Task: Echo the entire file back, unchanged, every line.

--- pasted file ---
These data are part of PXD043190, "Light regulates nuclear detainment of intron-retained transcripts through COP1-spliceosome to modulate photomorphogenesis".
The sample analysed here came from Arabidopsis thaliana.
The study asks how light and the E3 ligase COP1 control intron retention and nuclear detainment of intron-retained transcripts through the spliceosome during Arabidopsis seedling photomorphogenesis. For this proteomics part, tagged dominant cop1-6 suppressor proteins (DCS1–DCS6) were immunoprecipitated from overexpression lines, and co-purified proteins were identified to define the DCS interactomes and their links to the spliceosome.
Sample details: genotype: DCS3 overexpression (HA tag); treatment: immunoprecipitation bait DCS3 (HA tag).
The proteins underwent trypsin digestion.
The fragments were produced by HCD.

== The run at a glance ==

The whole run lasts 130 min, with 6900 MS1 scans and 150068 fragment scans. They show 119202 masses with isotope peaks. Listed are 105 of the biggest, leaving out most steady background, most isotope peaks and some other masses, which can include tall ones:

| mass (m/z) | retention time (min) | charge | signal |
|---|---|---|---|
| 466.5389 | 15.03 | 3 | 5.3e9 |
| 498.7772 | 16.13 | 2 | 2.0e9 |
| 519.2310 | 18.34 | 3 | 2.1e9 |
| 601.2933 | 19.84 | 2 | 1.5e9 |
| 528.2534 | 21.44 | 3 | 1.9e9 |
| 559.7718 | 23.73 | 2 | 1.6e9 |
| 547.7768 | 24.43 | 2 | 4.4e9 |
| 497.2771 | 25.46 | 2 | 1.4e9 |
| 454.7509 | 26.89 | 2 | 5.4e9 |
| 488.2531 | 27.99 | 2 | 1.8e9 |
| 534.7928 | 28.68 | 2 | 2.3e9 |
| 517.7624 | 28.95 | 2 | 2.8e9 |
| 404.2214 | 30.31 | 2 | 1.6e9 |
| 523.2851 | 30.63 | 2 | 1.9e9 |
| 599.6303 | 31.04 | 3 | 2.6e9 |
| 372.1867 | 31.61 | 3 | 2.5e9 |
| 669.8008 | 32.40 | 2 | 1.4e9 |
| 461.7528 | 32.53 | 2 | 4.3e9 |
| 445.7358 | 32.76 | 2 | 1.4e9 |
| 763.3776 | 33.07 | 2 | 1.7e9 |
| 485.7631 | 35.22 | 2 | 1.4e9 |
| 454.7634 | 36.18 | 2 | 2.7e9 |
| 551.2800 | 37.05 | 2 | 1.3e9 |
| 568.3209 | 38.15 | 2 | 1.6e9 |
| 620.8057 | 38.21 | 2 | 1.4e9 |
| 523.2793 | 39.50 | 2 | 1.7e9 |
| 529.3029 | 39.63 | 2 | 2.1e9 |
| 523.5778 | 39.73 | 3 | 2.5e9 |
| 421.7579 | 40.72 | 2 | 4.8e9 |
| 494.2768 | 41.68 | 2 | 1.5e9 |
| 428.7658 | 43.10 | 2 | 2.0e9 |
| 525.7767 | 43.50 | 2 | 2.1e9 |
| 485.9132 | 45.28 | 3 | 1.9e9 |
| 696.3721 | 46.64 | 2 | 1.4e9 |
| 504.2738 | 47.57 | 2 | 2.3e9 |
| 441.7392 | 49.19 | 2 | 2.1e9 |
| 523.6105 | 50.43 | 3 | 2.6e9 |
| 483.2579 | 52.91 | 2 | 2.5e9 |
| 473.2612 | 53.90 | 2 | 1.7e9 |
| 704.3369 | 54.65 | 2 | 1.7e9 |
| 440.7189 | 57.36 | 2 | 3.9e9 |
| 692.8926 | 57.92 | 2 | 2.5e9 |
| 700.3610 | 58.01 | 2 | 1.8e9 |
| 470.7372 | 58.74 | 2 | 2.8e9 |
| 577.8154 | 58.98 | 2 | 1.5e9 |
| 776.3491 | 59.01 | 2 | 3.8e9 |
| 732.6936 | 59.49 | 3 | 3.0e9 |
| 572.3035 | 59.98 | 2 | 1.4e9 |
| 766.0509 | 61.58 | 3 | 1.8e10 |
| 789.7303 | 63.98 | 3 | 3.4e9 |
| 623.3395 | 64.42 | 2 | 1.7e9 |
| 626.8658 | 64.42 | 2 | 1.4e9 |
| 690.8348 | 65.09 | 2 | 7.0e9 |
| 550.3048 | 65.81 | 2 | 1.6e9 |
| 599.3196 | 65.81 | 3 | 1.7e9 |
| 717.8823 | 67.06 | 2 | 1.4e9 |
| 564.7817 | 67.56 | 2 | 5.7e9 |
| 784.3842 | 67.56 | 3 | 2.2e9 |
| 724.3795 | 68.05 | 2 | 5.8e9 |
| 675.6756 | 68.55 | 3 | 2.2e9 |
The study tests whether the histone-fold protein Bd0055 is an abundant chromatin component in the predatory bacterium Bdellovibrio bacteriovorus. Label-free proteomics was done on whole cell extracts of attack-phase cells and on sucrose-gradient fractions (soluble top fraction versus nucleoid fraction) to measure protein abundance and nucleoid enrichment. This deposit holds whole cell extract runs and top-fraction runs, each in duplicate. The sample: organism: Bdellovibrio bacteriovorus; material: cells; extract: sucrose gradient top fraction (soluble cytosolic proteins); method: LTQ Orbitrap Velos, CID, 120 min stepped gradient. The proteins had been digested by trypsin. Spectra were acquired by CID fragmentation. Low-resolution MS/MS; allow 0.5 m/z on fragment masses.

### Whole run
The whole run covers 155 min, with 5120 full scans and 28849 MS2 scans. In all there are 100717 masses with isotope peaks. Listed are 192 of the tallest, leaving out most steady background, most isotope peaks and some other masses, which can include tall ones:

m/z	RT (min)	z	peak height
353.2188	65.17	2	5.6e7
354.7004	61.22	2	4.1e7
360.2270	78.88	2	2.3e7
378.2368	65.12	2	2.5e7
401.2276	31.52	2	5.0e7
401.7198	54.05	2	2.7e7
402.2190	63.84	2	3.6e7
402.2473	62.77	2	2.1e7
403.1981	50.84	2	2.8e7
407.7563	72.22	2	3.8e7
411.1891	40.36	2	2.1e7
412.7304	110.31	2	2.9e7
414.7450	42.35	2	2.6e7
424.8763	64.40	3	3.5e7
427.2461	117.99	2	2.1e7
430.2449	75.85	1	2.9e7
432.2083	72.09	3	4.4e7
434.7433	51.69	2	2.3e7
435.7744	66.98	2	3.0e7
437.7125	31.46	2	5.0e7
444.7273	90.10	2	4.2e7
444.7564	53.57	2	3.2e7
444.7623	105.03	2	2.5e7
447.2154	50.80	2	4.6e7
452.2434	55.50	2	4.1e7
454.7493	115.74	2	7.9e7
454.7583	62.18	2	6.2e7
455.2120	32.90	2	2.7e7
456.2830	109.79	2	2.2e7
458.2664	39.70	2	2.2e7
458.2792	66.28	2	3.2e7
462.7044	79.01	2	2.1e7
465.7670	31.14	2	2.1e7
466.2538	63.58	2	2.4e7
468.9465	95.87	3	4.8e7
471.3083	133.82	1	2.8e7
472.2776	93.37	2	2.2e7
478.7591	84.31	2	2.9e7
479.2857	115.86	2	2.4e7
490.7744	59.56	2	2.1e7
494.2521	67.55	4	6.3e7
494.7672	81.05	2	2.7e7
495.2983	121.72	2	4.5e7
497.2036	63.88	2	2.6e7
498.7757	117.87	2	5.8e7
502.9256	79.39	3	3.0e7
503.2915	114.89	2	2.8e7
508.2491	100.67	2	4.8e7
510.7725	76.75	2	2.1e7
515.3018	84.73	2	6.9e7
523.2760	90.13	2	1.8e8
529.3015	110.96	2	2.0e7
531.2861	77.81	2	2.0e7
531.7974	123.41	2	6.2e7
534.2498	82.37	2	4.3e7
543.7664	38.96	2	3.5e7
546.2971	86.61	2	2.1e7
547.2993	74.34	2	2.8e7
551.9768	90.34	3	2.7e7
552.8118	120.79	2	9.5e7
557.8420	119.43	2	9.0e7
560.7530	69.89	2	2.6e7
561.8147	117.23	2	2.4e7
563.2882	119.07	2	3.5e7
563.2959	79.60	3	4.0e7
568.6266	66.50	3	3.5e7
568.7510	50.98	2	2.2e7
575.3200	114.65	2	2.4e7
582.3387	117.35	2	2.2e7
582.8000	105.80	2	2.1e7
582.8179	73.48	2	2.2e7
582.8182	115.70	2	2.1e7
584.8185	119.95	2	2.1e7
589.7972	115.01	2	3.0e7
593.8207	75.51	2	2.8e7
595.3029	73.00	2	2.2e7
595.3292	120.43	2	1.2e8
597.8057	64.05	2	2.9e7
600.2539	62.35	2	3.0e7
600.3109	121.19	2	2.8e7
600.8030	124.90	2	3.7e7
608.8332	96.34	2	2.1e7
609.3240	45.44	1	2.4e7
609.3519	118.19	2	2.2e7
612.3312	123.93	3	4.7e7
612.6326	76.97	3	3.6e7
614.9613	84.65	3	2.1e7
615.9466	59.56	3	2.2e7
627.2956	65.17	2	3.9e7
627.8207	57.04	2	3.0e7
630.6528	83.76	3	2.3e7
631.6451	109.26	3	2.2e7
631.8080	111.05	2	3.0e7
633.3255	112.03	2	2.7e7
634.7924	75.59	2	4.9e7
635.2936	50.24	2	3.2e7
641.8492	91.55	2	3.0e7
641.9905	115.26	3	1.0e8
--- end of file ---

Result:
These data are part of PXD043190, "Light regulates nuclear detainment of intron-retained transcripts through COP1-spliceosome to modulate photomorphogenesis".
The sample analysed here came from Arabidopsis thaliana.
The study asks how light and the E3 ligase COP1 control intron retention and nuclear detainment of intron-retained transcripts through the spliceosome during Arabidopsis seedling photomorphogenesis. For this proteomics part, tagged dominant cop1-6 suppressor proteins (DCS1–DCS6) were immunoprecipitated from overexpression lines, and co-purified proteins were identified to define the DCS interactomes and their links to the spliceosome.
Sample details: genotype: DCS3 overexpression (HA tag); treatment: immunoprecipitation bait DCS3 (HA tag).
The proteins underwent trypsin digestion.
The fragments were produced by HCD.

== The run at a glance ==

The whole run lasts 130 min, with 6900 MS1 scans and 150068 fragment scans. They show 119202 masses with isotope peaks. Listed are 105 of the biggest, leaving out most steady background, most isotope peaks and some other masses, which can include tall ones:

| mass (m/z) | retention time (min) | charge | signal |
|---|---|---|---|
| 466.5389 | 15.03 | 3 | 5.3e9 |
| 498.7772 | 16.13 | 2 | 2.0e9 |
| 519.2310 | 18.34 | 3 | 2.1e9 |
| 601.2933 | 19.84 | 2 | 1.5e9 |
| 528.2534 | 21.44 | 3 | 1.9e9 |
| 559.7718 | 23.73 | 2 | 1.6e9 |
| 547.7768 | 24.43 | 2 | 4.4e9 |
| 497.2771 | 25.46 | 2 | 1.4e9 |
| 454.7509 | 26.89 | 2 | 5.4e9 |
| 488.2531 | 27.99 | 2 | 1.8e9 |
| 534.7928 | 28.68 | 2 | 2.3e9 |
| 517.7624 | 28.95 | 2 | 2.8e9 |
| 404.2214 | 30.31 | 2 | 1.6e9 |
| 523.2851 | 30.63 | 2 | 1.9e9 |
| 599.6303 | 31.04 | 3 | 2.6e9 |
| 372.1867 | 31.61 | 3 | 2.5e9 |
| 669.8008 | 32.40 | 2 | 1.4e9 |
| 461.7528 | 32.53 | 2 | 4.3e9 |
| 445.7358 | 32.76 | 2 | 1.4e9 |
| 763.3776 | 33.07 | 2 | 1.7e9 |
| 485.7631 | 35.22 | 2 | 1.4e9 |
| 454.7634 | 36.18 | 2 | 2.7e9 |
| 551.2800 | 37.05 | 2 | 1.3e9 |
| 568.3209 | 38.15 | 2 | 1.6e9 |
| 620.8057 | 38.21 | 2 | 1.4e9 |
| 523.2793 | 39.50 | 2 | 1.7e9 |
| 529.3029 | 39.63 | 2 | 2.1e9 |
| 523.5778 | 39.73 | 3 | 2.5e9 |
| 421.7579 | 40.72 | 2 | 4.8e9 |
| 494.2768 | 41.68 | 2 | 1.5e9 |
| 428.7658 | 43.10 | 2 | 2.0e9 |
| 525.7767 | 43.50 | 2 | 2.1e9 |
| 485.9132 | 45.28 | 3 | 1.9e9 |
| 696.3721 | 46.64 | 2 | 1.4e9 |
| 504.2738 | 47.57 | 2 | 2.3e9 |
| 441.7392 | 49.19 | 2 | 2.1e9 |
| 523.6105 | 50.43 | 3 | 2.6e9 |
| 483.2579 | 52.91 | 2 | 2.5e9 |
| 473.2612 | 53.90 | 2 | 1.7e9 |
| 704.3369 | 54.65 | 2 | 1.7e9 |
| 440.7189 | 57.36 | 2 | 3.9e9 |
| 692.8926 | 57.92 | 2 | 2.5e9 |
| 700.3610 | 58.01 | 2 | 1.8e9 |
| 470.7372 | 58.74 | 2 | 2.8e9 |
| 577.8154 | 58.98 | 2 | 1.5e9 |
| 776.3491 | 59.01 | 2 | 3.8e9 |
| 732.6936 | 59.49 | 3 | 3.0e9 |
| 572.3035 | 59.98 | 2 | 1.4e9 |
| 766.0509 | 61.58 | 3 | 1.8e10 |
| 789.7303 | 63.98 | 3 | 3.4e9 |
| 623.3395 | 64.42 | 2 | 1.7e9 |
| 626.8658 | 64.42 | 2 | 1.4e9 |
| 690.8348 | 65.09 | 2 | 7.0e9 |
| 550.3048 | 65.81 | 2 | 1.6e9 |
| 599.3196 | 65.81 | 3 | 1.7e9 |
| 717.8823 | 67.06 | 2 | 1.4e9 |
| 564.7817 | 67.56 | 2 | 5.7e9 |
| 784.3842 | 67.56 | 3 | 2.2e9 |
| 724.3795 | 68.05 | 2 | 5.8e9 |
| 675.6756 | 68.55 | 3 | 2.2e9 |
The study tests whether the histone-fold protein Bd0055 is an abundant chromatin component in the predatory bacterium Bdellovibrio bacteriovorus. Label-free proteomics was done on whole cell extracts of attack-phase cells and on sucrose-gradient fractions (soluble top fraction versus nucleoid fraction) to measure protein abundance and nucleoid enrichment. This deposit holds whole cell extract runs and top-fraction runs, each in duplicate. The sample: organism: Bdellovibrio bacteriovorus; material: cells; extract: sucrose gradient top fraction (soluble cytosolic proteins); method: LTQ Orbitrap Velos, CID, 120 min stepped gradient. The proteins had been digested by trypsin. Spectra were acquired by CID fragmentation. Low-resolution MS/MS; allow 0.5 m/z on fragment masses.

### Whole run
The whole run covers 155 min, with 5120 full scans and 28849 MS2 scans. In all there are 100717 masses with isotope peaks. Listed are 192 of the tallest, leaving out most steady background, most isotope peaks and some other masses, which can include tall ones:

m/z	RT (min)	z	peak height
353.2188	65.17	2	5.6e7
354.7004	61.22	2	4.1e7
360.2270	78.88	2	2.3e7
378.2368	65.12	2	2.5e7
401.2276	31.52	2	5.0e7
401.7198	54.05	2	2.7e7
402.2190	63.84	2	3.6e7
402.2473	62.77	2	2.1e7
403.1981	50.84	2	2.8e7
407.7563	72.22	2	3.8e7
411.1891	40.36	2	2.1e7
412.7304	110.31	2	2.9e7
414.7450	42.35	2	2.6e7
424.8763	64.40	3	3.5e7
427.2461	117.99	2	2.1e7
430.2449	75.85	1	2.9e7
432.2083	72.09	3	4.4e7
434.7433	51.69	2	2.3e7
435.7744	66.98	2	3.0e7
437.7125	31.46	2	5.0e7
444.7273	90.10	2	4.2e7
444.7564	53.57	2	3.2e7
444.7623	105.03	2	2.5e7
447.2154	50.80	2	4.6e7
452.2434	55.50	2	4.1e7
454.7493	115.74	2	7.9e7
454.7583	62.18	2	6.2e7
455.2120	32.90	2	2.7e7
456.2830	109.79	2	2.2e7
458.2664	39.70	2	2.2e7
458.2792	66.28	2	3.2e7
462.7044	79.01	2	2.1e7
465.7670	31.14	2	2.1e7
466.2538	63.58	2	2.4e7
468.9465	95.87	3	4.8e7
471.3083	133.82	1	2.8e7
472.2776	93.37	2	2.2e7
478.7591	84.31	2	2.9e7
479.2857	115.86	2	2.4e7
490.7744	59.56	2	2.1e7
494.2521	67.55	4	6.3e7
494.7672	81.05	2	2.7e7
495.2983	121.72	2	4.5e7
497.2036	63.88	2	2.6e7
498.7757	117.87	2	5.8e7
502.9256	79.39	3	3.0e7
503.2915	114.89	2	2.8e7
508.2491	100.67	2	4.8e7
510.7725	76.75	2	2.1e7
515.3018	84.73	2	6.9e7
523.2760	90.13	2	1.8e8
529.3015	110.96	2	2.0e7
531.2861	77.81	2	2.0e7
531.7974	123.41	2	6.2e7
534.2498	82.37	2	4.3e7
543.7664	38.96	2	3.5e7
546.2971	86.61	2	2.1e7
547.2993	74.34	2	2.8e7
551.9768	90.34	3	2.7e7
552.8118	120.79	2	9.5e7
557.8420	119.43	2	9.0e7
560.7530	69.89	2	2.6e7
561.8147	117.23	2	2.4e7
563.2882	119.07	2	3.5e7
563.2959	79.60	3	4.0e7
568.6266	66.50	3	3.5e7
568.7510	50.98	2	2.2e7
575.3200	114.65	2	2.4e7
582.3387	117.35	2	2.2e7
582.8000	105.80	2	2.1e7
582.8179	73.48	2	2.2e7
582.8182	115.70	2	2.1e7
584.8185	119.95	2	2.1e7
589.7972	115.01	2	3.0e7
593.8207	75.51	2	2.8e7
595.3029	73.00	2	2.2e7
595.3292	120.43	2	1.2e8
597.8057	64.05	2	2.9e7
600.2539	62.35	2	3.0e7
600.3109	121.19	2	2.8e7
600.8030	124.90	2	3.7e7
608.8332	96.34	2	2.1e7
609.3240	45.44	1	2.4e7
609.3519	118.19	2	2.2e7
612.3312	123.93	3	4.7e7
612.6326	76.97	3	3.6e7
614.9613	84.65	3	2.1e7
615.9466	59.56	3	2.2e7
627.2956	65.17	2	3.9e7
627.8207	57.04	2	3.0e7
630.6528	83.76	3	2.3e7
631.6451	109.26	3	2.2e7
631.8080	111.05	2	3.0e7
633.3255	112.03	2	2.7e7
634.7924	75.59	2	4.9e7
635.2936	50.24	2	3.2e7
641.8492	91.55	2	3.0e7
641.9905	115.26	3	1.0e8